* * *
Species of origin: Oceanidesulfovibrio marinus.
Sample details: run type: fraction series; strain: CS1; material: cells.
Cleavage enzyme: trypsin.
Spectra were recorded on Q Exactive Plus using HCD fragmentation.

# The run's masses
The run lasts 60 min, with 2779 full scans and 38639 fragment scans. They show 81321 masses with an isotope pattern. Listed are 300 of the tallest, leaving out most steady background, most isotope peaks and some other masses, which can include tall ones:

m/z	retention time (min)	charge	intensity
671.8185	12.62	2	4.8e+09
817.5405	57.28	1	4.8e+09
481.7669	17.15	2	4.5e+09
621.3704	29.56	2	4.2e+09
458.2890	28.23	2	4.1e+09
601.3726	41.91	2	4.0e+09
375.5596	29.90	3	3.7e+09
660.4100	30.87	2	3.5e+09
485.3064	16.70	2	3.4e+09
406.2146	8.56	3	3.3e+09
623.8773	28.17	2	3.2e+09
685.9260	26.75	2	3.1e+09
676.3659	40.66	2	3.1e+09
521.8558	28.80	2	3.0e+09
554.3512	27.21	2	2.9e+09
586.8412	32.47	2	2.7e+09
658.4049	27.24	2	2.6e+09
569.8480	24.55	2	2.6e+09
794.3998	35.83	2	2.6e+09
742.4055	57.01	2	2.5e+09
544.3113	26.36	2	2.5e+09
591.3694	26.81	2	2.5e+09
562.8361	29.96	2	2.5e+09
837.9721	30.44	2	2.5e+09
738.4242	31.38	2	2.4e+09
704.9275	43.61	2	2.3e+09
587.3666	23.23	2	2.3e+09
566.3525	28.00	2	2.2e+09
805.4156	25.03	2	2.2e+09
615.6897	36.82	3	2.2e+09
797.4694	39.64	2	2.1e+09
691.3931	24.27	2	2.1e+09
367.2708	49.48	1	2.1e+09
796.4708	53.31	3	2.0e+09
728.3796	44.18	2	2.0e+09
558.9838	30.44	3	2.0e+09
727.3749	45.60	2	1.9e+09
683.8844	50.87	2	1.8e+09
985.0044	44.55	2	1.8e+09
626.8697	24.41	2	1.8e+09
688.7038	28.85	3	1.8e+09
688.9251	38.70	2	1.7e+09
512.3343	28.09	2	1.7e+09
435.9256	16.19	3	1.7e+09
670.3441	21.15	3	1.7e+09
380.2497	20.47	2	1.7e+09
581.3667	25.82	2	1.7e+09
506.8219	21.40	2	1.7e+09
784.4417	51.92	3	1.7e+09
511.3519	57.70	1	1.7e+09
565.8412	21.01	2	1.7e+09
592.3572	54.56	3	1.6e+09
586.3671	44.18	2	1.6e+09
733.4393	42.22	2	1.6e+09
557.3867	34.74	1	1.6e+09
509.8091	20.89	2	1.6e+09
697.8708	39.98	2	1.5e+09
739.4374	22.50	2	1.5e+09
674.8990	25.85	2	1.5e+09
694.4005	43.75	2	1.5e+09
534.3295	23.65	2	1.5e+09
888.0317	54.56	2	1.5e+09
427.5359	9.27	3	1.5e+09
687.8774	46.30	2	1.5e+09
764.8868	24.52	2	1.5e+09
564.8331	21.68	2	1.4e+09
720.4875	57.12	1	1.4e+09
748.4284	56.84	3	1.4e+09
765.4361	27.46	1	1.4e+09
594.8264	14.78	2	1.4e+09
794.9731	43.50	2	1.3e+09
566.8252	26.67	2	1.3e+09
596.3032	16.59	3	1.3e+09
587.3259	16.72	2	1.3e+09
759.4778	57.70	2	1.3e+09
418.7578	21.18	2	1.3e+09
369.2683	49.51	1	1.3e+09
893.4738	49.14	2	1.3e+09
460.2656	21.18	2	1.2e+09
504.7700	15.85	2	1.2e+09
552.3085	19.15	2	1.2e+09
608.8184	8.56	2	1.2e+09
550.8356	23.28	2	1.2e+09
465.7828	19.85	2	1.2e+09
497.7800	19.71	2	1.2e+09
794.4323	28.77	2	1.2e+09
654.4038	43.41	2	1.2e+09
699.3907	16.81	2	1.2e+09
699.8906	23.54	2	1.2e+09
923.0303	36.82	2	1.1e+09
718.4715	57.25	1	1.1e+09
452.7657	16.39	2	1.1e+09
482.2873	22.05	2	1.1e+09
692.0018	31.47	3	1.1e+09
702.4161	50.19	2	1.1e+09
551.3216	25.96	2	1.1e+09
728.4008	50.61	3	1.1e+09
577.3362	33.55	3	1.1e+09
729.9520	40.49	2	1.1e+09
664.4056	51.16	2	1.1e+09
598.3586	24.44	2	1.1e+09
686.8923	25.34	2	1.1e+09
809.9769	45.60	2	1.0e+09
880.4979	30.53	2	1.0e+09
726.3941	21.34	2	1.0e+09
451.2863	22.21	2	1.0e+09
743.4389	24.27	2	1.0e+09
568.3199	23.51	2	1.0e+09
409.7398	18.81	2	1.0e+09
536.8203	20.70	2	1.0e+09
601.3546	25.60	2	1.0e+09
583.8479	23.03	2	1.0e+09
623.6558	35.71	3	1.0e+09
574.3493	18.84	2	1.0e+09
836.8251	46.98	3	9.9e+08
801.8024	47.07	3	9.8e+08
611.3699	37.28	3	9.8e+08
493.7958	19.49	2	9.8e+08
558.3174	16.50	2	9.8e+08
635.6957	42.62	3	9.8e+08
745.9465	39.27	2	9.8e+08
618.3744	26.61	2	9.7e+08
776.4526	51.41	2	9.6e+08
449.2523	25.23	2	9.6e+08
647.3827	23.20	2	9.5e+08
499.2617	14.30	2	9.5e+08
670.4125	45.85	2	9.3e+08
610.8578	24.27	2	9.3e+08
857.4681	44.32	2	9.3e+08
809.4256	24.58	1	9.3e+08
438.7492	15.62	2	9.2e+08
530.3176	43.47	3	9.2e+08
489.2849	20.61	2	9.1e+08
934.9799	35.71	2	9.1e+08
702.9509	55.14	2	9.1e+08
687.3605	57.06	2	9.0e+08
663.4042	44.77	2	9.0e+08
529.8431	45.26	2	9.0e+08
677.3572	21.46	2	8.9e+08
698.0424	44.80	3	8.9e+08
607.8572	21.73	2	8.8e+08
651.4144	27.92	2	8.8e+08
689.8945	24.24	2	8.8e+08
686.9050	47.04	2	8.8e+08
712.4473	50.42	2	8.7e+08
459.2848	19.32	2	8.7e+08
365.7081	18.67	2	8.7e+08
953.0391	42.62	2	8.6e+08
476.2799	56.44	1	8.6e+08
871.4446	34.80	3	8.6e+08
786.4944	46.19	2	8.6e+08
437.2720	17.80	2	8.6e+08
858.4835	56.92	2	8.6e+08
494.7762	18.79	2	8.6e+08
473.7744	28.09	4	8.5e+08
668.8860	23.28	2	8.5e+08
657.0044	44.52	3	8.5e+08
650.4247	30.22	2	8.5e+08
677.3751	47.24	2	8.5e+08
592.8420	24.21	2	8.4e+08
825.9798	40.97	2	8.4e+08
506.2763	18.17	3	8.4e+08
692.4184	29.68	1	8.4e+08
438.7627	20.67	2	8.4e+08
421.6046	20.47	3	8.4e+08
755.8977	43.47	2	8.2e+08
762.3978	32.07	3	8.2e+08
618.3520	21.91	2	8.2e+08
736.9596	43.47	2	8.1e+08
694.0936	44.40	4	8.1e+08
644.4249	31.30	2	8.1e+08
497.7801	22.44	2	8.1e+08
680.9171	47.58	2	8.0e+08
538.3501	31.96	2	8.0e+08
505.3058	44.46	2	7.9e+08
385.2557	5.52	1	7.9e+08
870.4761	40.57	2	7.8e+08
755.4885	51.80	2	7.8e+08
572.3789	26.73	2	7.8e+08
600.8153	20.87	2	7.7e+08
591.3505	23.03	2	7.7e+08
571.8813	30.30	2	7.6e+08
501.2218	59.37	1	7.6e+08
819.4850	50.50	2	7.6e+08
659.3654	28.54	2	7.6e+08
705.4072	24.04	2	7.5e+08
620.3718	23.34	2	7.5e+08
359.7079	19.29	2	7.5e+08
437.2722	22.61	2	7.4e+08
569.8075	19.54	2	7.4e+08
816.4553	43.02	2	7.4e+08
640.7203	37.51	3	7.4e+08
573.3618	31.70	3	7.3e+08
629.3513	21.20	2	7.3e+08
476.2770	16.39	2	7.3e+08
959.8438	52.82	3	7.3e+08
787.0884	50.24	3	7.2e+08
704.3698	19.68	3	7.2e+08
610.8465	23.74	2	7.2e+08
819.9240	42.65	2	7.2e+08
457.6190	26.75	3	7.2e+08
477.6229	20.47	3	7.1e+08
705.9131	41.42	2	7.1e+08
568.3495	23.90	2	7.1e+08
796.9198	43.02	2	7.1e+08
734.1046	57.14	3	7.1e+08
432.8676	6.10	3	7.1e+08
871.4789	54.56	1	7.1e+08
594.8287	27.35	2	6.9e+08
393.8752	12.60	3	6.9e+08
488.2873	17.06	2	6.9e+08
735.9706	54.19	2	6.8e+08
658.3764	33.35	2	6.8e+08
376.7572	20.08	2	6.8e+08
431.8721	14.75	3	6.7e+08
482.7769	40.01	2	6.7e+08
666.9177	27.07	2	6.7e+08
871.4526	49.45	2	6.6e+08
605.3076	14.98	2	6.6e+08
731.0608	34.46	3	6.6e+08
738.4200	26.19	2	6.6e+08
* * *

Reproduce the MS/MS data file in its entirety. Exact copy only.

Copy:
Species of origin: Oceanidesulfovibrio marinus.
Sample details: run type: fraction series; strain: CS1; material: cells.
Cleavage enzyme: trypsin.
Spectra were recorded on Q Exactive Plus using HCD fragmentation.

# The run's masses
The run lasts 60 min, with 2779 full scans and 38639 fragment scans. They show 81321 masses with an isotope pattern. Listed are 300 of the tallest, leaving out most steady background, most isotope peaks and some other masses, which can include tall ones:

m/z	retention time (min)	charge	intensity
671.8185	12.62	2	4.8e+09
817.5405	57.28	1	4.8e+09
481.7669	17.15	2	4.5e+09
621.3704	29.56	2	4.2e+09
458.2890	28.23	2	4.1e+09
601.3726	41.91	2	4.0e+09
375.5596	29.90	3	3.7e+09
660.4100	30.87	2	3.5e+09
485.3064	16.70	2	3.4e+09
406.2146	8.56	3	3.3e+09
623.8773	28.17	2	3.2e+09
685.9260	26.75	2	3.1e+09
676.3659	40.66	2	3.1e+09
521.8558	28.80	2	3.0e+09
554.3512	27.21	2	2.9e+09
586.8412	32.47	2	2.7e+09
658.4049	27.24	2	2.6e+09
569.8480	24.55	2	2.6e+09
794.3998	35.83	2	2.6e+09
742.4055	57.01	2	2.5e+09
544.3113	26.36	2	2.5e+09
591.3694	26.81	2	2.5e+09
562.8361	29.96	2	2.5e+09
837.9721	30.44	2	2.5e+09
738.4242	31.38	2	2.4e+09
704.9275	43.61	2	2.3e+09
587.3666	23.23	2	2.3e+09
566.3525	28.00	2	2.2e+09
805.4156	25.03	2	2.2e+09
615.6897	36.82	3	2.2e+09
797.4694	39.64	2	2.1e+09
691.3931	24.27	2	2.1e+09
367.2708	49.48	1	2.1e+09
796.4708	53.31	3	2.0e+09
728.3796	44.18	2	2.0e+09
558.9838	30.44	3	2.0e+09
727.3749	45.60	2	1.9e+09
683.8844	50.87	2	1.8e+09
985.0044	44.55	2	1.8e+09
626.8697	24.41	2	1.8e+09
688.7038	28.85	3	1.8e+09
688.9251	38.70	2	1.7e+09
512.3343	28.09	2	1.7e+09
435.9256	16.19	3	1.7e+09
670.3441	21.15	3	1.7e+09
380.2497	20.47	2	1.7e+09
581.3667	25.82	2	1.7e+09
506.8219	21.40	2	1.7e+09
784.4417	51.92	3	1.7e+09
511.3519	57.70	1	1.7e+09
565.8412	21.01	2	1.7e+09
592.3572	54.56	3	1.6e+09
586.3671	44.18	2	1.6e+09
733.4393	42.22	2	1.6e+09
557.3867	34.74	1	1.6e+09
509.8091	20.89	2	1.6e+09
697.8708	39.98	2	1.5e+09
739.4374	22.50	2	1.5e+09
674.8990	25.85	2	1.5e+09
694.4005	43.75	2	1.5e+09
534.3295	23.65	2	1.5e+09
888.0317	54.56	2	1.5e+09
427.5359	9.27	3	1.5e+09
687.8774	46.30	2	1.5e+09
764.8868	24.52	2	1.5e+09
564.8331	21.68	2	1.4e+09
720.4875	57.12	1	1.4e+09
748.4284	56.84	3	1.4e+09
765.4361	27.46	1	1.4e+09
594.8264	14.78	2	1.4e+09
794.9731	43.50	2	1.3e+09
566.8252	26.67	2	1.3e+09
596.3032	16.59	3	1.3e+09
587.3259	16.72	2	1.3e+09
759.4778	57.70	2	1.3e+09
418.7578	21.18	2	1.3e+09
369.2683	49.51	1	1.3e+09
893.4738	49.14	2	1.3e+09
460.2656	21.18	2	1.2e+09
504.7700	15.85	2	1.2e+09
552.3085	19.15	2	1.2e+09
608.8184	8.56	2	1.2e+09
550.8356	23.28	2	1.2e+09
465.7828	19.85	2	1.2e+09
497.7800	19.71	2	1.2e+09
794.4323	28.77	2	1.2e+09
654.4038	43.41	2	1.2e+09
699.3907	16.81	2	1.2e+09
699.8906	23.54	2	1.2e+09
923.0303	36.82	2	1.1e+09
718.4715	57.25	1	1.1e+09
452.7657	16.39	2	1.1e+09
482.2873	22.05	2	1.1e+09
692.0018	31.47	3	1.1e+09
702.4161	50.19	2	1.1e+09
551.3216	25.96	2	1.1e+09
728.4008	50.61	3	1.1e+09
577.3362	33.55	3	1.1e+09
729.9520	40.49	2	1.1e+09
664.4056	51.16	2	1.1e+09
598.3586	24.44	2	1.1e+09
686.8923	25.34	2	1.1e+09
809.9769	45.60	2	1.0e+09
880.4979	30.53	2	1.0e+09
726.3941	21.34	2	1.0e+09
451.2863	22.21	2	1.0e+09
743.4389	24.27	2	1.0e+09
568.3199	23.51	2	1.0e+09
409.7398	18.81	2	1.0e+09
536.8203	20.70	2	1.0e+09
601.3546	25.60	2	1.0e+09
583.8479	23.03	2	1.0e+09
623.6558	35.71	3	1.0e+09
574.3493	18.84	2	1.0e+09
836.8251	46.98	3	9.9e+08
801.8024	47.07	3	9.8e+08
611.3699	37.28	3	9.8e+08
493.7958	19.49	2	9.8e+08
558.3174	16.50	2	9.8e+08
635.6957	42.62	3	9.8e+08
745.9465	39.27	2	9.8e+08
618.3744	26.61	2	9.7e+08
776.4526	51.41	2	9.6e+08
449.2523	25.23	2	9.6e+08
647.3827	23.20	2	9.5e+08
499.2617	14.30	2	9.5e+08
670.4125	45.85	2	9.3e+08
610.8578	24.27	2	9.3e+08
857.4681	44.32	2	9.3e+08
809.4256	24.58	1	9.3e+08
438.7492	15.62	2	9.2e+08
530.3176	43.47	3	9.2e+08
489.2849	20.61	2	9.1e+08
934.9799	35.71	2	9.1e+08
702.9509	55.14	2	9.1e+08
687.3605	57.06	2	9.0e+08
663.4042	44.77	2	9.0e+08
529.8431	45.26	2	9.0e+08
677.3572	21.46	2	8.9e+08
698.0424	44.80	3	8.9e+08
607.8572	21.73	2	8.8e+08
651.4144	27.92	2	8.8e+08
689.8945	24.24	2	8.8e+08
686.9050	47.04	2	8.8e+08
712.4473	50.42	2	8.7e+08
459.2848	19.32	2	8.7e+08
365.7081	18.67	2	8.7e+08
953.0391	42.62	2	8.6e+08
476.2799	56.44	1	8.6e+08
871.4446	34.80	3	8.6e+08
786.4944	46.19	2	8.6e+08
437.2720	17.80	2	8.6e+08
858.4835	56.92	2	8.6e+08
494.7762	18.79	2	8.6e+08
473.7744	28.09	4	8.5e+08
668.8860	23.28	2	8.5e+08
657.0044	44.52	3	8.5e+08
650.4247	30.22	2	8.5e+08
677.3751	47.24	2	8.5e+08
592.8420	24.21	2	8.4e+08
825.9798	40.97	2	8.4e+08
506.2763	18.17	3	8.4e+08
692.4184	29.68	1	8.4e+08
438.7627	20.67	2	8.4e+08
421.6046	20.47	3	8.4e+08
755.8977	43.47	2	8.2e+08
762.3978	32.07	3	8.2e+08
618.3520	21.91	2	8.2e+08
736.9596	43.47	2	8.1e+08
694.0936	44.40	4	8.1e+08
644.4249	31.30	2	8.1e+08
497.7801	22.44	2	8.1e+08
680.9171	47.58	2	8.0e+08
538.3501	31.96	2	8.0e+08
505.3058	44.46	2	7.9e+08
385.2557	5.52	1	7.9e+08
870.4761	40.57	2	7.8e+08
755.4885	51.80	2	7.8e+08
572.3789	26.73	2	7.8e+08
600.8153	20.87	2	7.7e+08
591.3505	23.03	2	7.7e+08
571.8813	30.30	2	7.6e+08
501.2218	59.37	1	7.6e+08
819.4850	50.50	2	7.6e+08
659.3654	28.54	2	7.6e+08
705.4072	24.04	2	7.5e+08
620.3718	23.34	2	7.5e+08
359.7079	19.29	2	7.5e+08
437.2722	22.61	2	7.4e+08
569.8075	19.54	2	7.4e+08
816.4553	43.02	2	7.4e+08
640.7203	37.51	3	7.4e+08
573.3618	31.70	3	7.3e+08
629.3513	21.20	2	7.3e+08
476.2770	16.39	2	7.3e+08
959.8438	52.82	3	7.3e+08
787.0884	50.24	3	7.2e+08
704.3698	19.68	3	7.2e+08
610.8465	23.74	2	7.2e+08
819.9240	42.65	2	7.2e+08
457.6190	26.75	3	7.2e+08
477.6229	20.47	3	7.1e+08
705.9131	41.42	2	7.1e+08
568.3495	23.90	2	7.1e+08
796.9198	43.02	2	7.1e+08
734.1046	57.14	3	7.1e+08
432.8676	6.10	3	7.1e+08
871.4789	54.56	1	7.1e+08
594.8287	27.35	2	6.9e+08
393.8752	12.60	3	6.9e+08
488.2873	17.06	2	6.9e+08
735.9706	54.19	2	6.8e+08
658.3764	33.35	2	6.8e+08
376.7572	20.08	2	6.8e+08
431.8721	14.75	3	6.7e+08
482.7769	40.01	2	6.7e+08
666.9177	27.07	2	6.7e+08
871.4526	49.45	2	6.6e+08
605.3076	14.98	2	6.6e+08
731.0608	34.46	3	6.6e+08
738.4200	26.19	2	6.6e+08